Densho received the first NPower Innovation Award for groundbreaking use of technology; the Association of King County Historical Organizations Long Term Project Award; an American Library Association citation for online history; the Washington State Historical Society David Douglas Award; the Stetson Kennedy Vox Populis Award of the Oral History Association; the Society of American Archivists Hamer-Kegan Award; and the City of Seattle Mayor’s Arts Award for Cultural Preservation. The Executive Director, Tom Ikeda, has received a Humanities Washington Award for outstanding contributions to the humanities; the Japanese American Citizens League Biennium Award; the Japanese American National Museum Founders’ Award; the Association of King County Historical Organizations’ Charles Payton Award for Cultural Advocacy; and the Washington State Historical Society’s Robert Gray Medal; among other honors.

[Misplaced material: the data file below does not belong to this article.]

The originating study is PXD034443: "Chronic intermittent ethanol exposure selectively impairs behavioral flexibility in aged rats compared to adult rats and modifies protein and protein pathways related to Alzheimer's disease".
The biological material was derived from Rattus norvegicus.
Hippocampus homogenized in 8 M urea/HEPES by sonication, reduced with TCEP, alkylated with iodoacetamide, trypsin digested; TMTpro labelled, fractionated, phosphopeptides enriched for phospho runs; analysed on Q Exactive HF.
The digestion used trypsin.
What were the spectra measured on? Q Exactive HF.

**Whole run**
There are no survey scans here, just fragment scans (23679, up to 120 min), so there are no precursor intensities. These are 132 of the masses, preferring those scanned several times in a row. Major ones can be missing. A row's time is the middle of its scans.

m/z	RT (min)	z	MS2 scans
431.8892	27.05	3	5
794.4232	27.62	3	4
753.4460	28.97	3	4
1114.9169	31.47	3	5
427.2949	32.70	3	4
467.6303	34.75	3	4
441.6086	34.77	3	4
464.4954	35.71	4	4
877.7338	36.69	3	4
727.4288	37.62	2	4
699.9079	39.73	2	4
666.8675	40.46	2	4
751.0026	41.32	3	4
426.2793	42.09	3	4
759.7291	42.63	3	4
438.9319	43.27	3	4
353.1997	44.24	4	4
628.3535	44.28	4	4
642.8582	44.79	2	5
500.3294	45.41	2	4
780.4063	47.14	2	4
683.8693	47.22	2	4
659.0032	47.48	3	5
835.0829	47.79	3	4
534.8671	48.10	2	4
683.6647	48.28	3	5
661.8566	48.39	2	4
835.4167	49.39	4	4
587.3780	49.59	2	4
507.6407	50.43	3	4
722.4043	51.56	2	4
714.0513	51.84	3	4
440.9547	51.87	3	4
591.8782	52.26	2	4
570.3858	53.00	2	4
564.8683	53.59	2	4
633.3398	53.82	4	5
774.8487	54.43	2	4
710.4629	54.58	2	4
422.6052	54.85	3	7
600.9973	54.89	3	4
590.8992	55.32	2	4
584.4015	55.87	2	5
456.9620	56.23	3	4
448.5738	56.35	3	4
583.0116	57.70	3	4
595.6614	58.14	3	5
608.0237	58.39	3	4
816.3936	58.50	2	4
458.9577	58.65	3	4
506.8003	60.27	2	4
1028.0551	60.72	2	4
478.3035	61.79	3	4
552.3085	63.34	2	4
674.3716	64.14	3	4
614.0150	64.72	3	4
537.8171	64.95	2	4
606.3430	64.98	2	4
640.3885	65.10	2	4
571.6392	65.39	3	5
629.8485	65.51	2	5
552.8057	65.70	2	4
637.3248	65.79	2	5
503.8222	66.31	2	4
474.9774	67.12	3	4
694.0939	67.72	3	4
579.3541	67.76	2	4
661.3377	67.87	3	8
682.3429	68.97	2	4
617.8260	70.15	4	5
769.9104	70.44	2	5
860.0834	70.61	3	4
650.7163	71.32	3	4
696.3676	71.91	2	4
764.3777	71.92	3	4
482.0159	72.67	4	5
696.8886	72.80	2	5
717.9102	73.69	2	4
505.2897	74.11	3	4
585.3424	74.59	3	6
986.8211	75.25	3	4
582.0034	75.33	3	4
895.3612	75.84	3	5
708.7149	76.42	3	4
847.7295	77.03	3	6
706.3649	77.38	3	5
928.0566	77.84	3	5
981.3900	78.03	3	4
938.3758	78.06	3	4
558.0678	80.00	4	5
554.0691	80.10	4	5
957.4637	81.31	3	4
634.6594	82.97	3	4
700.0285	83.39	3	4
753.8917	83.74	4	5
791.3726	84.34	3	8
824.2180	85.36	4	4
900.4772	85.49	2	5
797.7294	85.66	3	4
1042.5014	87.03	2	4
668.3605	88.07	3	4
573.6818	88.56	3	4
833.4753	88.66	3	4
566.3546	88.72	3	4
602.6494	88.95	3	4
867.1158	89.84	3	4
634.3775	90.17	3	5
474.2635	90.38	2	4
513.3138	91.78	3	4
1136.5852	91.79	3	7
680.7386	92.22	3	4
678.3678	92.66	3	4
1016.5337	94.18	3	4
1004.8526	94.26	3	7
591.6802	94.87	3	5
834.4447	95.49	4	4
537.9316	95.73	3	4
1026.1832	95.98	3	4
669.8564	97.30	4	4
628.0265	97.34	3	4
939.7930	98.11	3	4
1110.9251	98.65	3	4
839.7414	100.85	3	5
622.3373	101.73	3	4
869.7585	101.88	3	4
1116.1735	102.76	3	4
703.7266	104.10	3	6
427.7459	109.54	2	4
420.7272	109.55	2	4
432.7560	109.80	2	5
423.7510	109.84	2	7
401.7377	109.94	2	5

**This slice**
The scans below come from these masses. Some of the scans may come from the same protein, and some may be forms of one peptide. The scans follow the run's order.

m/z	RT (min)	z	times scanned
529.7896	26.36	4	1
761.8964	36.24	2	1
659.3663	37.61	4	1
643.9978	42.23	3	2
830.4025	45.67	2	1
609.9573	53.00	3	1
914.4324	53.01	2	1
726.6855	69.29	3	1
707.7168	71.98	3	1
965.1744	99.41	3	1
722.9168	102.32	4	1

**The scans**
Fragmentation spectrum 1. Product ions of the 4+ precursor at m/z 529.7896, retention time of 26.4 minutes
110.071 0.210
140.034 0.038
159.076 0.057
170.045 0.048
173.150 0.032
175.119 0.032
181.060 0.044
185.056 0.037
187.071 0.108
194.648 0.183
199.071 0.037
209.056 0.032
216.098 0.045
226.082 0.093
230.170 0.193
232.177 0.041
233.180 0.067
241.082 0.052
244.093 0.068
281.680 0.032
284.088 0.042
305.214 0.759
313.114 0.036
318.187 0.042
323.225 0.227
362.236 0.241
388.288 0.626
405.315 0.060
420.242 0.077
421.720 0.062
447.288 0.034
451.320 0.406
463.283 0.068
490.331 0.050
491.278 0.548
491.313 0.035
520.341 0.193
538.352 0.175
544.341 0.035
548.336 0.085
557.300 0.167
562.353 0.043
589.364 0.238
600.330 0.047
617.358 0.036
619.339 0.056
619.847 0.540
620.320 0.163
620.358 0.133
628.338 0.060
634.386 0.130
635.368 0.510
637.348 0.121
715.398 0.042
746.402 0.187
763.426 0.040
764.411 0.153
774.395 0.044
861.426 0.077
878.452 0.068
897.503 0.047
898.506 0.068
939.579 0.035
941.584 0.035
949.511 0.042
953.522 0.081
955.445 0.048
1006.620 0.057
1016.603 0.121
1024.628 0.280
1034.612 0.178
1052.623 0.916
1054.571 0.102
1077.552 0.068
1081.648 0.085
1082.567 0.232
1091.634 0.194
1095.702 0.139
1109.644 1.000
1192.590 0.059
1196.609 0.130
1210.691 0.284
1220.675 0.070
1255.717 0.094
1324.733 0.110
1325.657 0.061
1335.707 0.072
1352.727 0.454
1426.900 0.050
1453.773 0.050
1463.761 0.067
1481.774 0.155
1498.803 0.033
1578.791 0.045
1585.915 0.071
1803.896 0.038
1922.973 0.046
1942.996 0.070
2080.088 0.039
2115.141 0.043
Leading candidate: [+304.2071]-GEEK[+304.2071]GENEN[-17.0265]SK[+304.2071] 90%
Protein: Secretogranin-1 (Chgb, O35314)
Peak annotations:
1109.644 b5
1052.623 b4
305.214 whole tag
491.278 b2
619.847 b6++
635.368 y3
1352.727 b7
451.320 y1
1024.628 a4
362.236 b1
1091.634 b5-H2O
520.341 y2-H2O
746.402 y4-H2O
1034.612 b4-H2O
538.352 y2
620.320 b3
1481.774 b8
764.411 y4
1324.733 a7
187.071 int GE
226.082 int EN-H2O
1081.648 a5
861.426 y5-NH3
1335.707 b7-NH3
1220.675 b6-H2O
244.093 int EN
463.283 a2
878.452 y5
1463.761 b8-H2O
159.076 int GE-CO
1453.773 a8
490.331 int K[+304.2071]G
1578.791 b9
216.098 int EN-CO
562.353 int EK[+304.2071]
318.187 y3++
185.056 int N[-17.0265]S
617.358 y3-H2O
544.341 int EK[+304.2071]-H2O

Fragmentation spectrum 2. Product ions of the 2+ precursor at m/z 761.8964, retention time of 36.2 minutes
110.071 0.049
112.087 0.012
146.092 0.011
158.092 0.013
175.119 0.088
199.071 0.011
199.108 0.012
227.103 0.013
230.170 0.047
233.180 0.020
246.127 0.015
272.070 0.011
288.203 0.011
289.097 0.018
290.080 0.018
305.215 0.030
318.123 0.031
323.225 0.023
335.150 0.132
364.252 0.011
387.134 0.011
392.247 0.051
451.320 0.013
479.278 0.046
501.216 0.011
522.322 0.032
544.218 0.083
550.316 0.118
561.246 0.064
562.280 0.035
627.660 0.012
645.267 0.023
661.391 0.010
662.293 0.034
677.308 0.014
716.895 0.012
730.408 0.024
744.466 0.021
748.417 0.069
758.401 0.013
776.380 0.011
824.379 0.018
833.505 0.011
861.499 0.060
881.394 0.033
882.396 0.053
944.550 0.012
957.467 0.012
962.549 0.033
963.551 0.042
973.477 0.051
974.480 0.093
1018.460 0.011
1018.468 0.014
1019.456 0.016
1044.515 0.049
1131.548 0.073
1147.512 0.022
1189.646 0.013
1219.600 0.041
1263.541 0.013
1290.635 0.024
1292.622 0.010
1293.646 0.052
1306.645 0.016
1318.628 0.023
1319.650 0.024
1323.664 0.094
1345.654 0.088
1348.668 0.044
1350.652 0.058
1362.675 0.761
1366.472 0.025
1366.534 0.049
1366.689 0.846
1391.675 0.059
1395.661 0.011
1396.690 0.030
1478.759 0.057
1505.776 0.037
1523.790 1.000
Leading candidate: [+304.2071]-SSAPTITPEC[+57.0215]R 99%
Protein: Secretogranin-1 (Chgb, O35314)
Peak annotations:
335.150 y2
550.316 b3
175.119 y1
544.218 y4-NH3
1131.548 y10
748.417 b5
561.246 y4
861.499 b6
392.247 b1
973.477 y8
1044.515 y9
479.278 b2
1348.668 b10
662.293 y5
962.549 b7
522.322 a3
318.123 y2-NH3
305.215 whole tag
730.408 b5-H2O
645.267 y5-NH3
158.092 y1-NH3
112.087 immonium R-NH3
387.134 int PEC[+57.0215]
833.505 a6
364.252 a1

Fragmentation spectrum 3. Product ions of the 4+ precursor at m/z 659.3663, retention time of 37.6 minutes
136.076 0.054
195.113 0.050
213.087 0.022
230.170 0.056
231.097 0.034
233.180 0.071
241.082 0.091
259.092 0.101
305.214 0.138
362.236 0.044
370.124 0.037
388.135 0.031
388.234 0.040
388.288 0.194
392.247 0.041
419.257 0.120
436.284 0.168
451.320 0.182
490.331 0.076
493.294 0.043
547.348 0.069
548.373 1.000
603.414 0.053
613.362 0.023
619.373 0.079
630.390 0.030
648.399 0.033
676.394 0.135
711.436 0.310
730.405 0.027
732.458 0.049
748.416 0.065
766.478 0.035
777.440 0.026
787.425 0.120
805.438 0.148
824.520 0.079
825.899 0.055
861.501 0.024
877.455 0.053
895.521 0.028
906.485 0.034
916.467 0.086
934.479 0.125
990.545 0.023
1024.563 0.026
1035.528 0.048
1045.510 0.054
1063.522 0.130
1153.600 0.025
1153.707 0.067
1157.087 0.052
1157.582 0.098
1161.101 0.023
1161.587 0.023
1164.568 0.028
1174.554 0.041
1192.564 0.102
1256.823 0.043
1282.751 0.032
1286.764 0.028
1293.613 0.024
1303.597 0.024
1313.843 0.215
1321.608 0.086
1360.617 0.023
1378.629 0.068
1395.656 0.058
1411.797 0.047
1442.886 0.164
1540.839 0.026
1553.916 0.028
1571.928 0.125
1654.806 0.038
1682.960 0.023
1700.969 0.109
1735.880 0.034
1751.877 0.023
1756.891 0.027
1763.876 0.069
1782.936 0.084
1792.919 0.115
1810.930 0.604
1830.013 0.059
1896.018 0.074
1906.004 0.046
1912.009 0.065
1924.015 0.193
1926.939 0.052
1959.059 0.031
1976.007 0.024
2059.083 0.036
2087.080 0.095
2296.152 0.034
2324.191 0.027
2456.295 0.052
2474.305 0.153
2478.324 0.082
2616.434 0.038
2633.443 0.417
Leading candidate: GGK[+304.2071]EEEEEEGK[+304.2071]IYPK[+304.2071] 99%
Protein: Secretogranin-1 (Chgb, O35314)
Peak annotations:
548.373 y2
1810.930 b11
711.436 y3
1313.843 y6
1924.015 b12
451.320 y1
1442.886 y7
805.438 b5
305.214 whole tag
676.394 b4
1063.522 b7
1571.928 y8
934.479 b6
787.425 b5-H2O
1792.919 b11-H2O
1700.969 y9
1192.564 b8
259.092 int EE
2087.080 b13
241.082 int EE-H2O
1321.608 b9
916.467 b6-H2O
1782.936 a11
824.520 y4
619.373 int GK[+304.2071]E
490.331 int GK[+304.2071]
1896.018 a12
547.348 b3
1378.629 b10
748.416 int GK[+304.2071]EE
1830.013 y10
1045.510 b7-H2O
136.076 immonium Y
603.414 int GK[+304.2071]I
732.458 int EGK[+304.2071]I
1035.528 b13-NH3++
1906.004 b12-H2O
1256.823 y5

Densho's online archive contains nearly 2,000 hours of indexed and transcribed video interviews and 80,000 historic photos and documents. The website also includes free social studies curricula meeting Washington-State standards. Over 900 video interviews detail individuals' experiences at the ten War Relocation Authority (WRA) camps as well as the Justice Department and War Department detention facilities. In addition, Japanese Americans who were not detained, white employees in the camps, and non-Japanese Americans who witnessed the forced removal in 1942 or supported the redress movement of the 1980s tell their stories to Densho. Prominent people such as Aiko Herzig-Yoshinaga, Norman Mineta, Daniel Inouye, Dale Minami, and Yuri Kochiyama are included in the collection, but the organization's goal is to capture life stories of diverse Japanese Americans from all walks of life. Densho continues to interview survivors of the camps and others who can describe how the forced removal and detention affected people's lives. The broader goal is to inform the American public about the false basis for the mass incarceration, so that a similar injustice would not affect another group.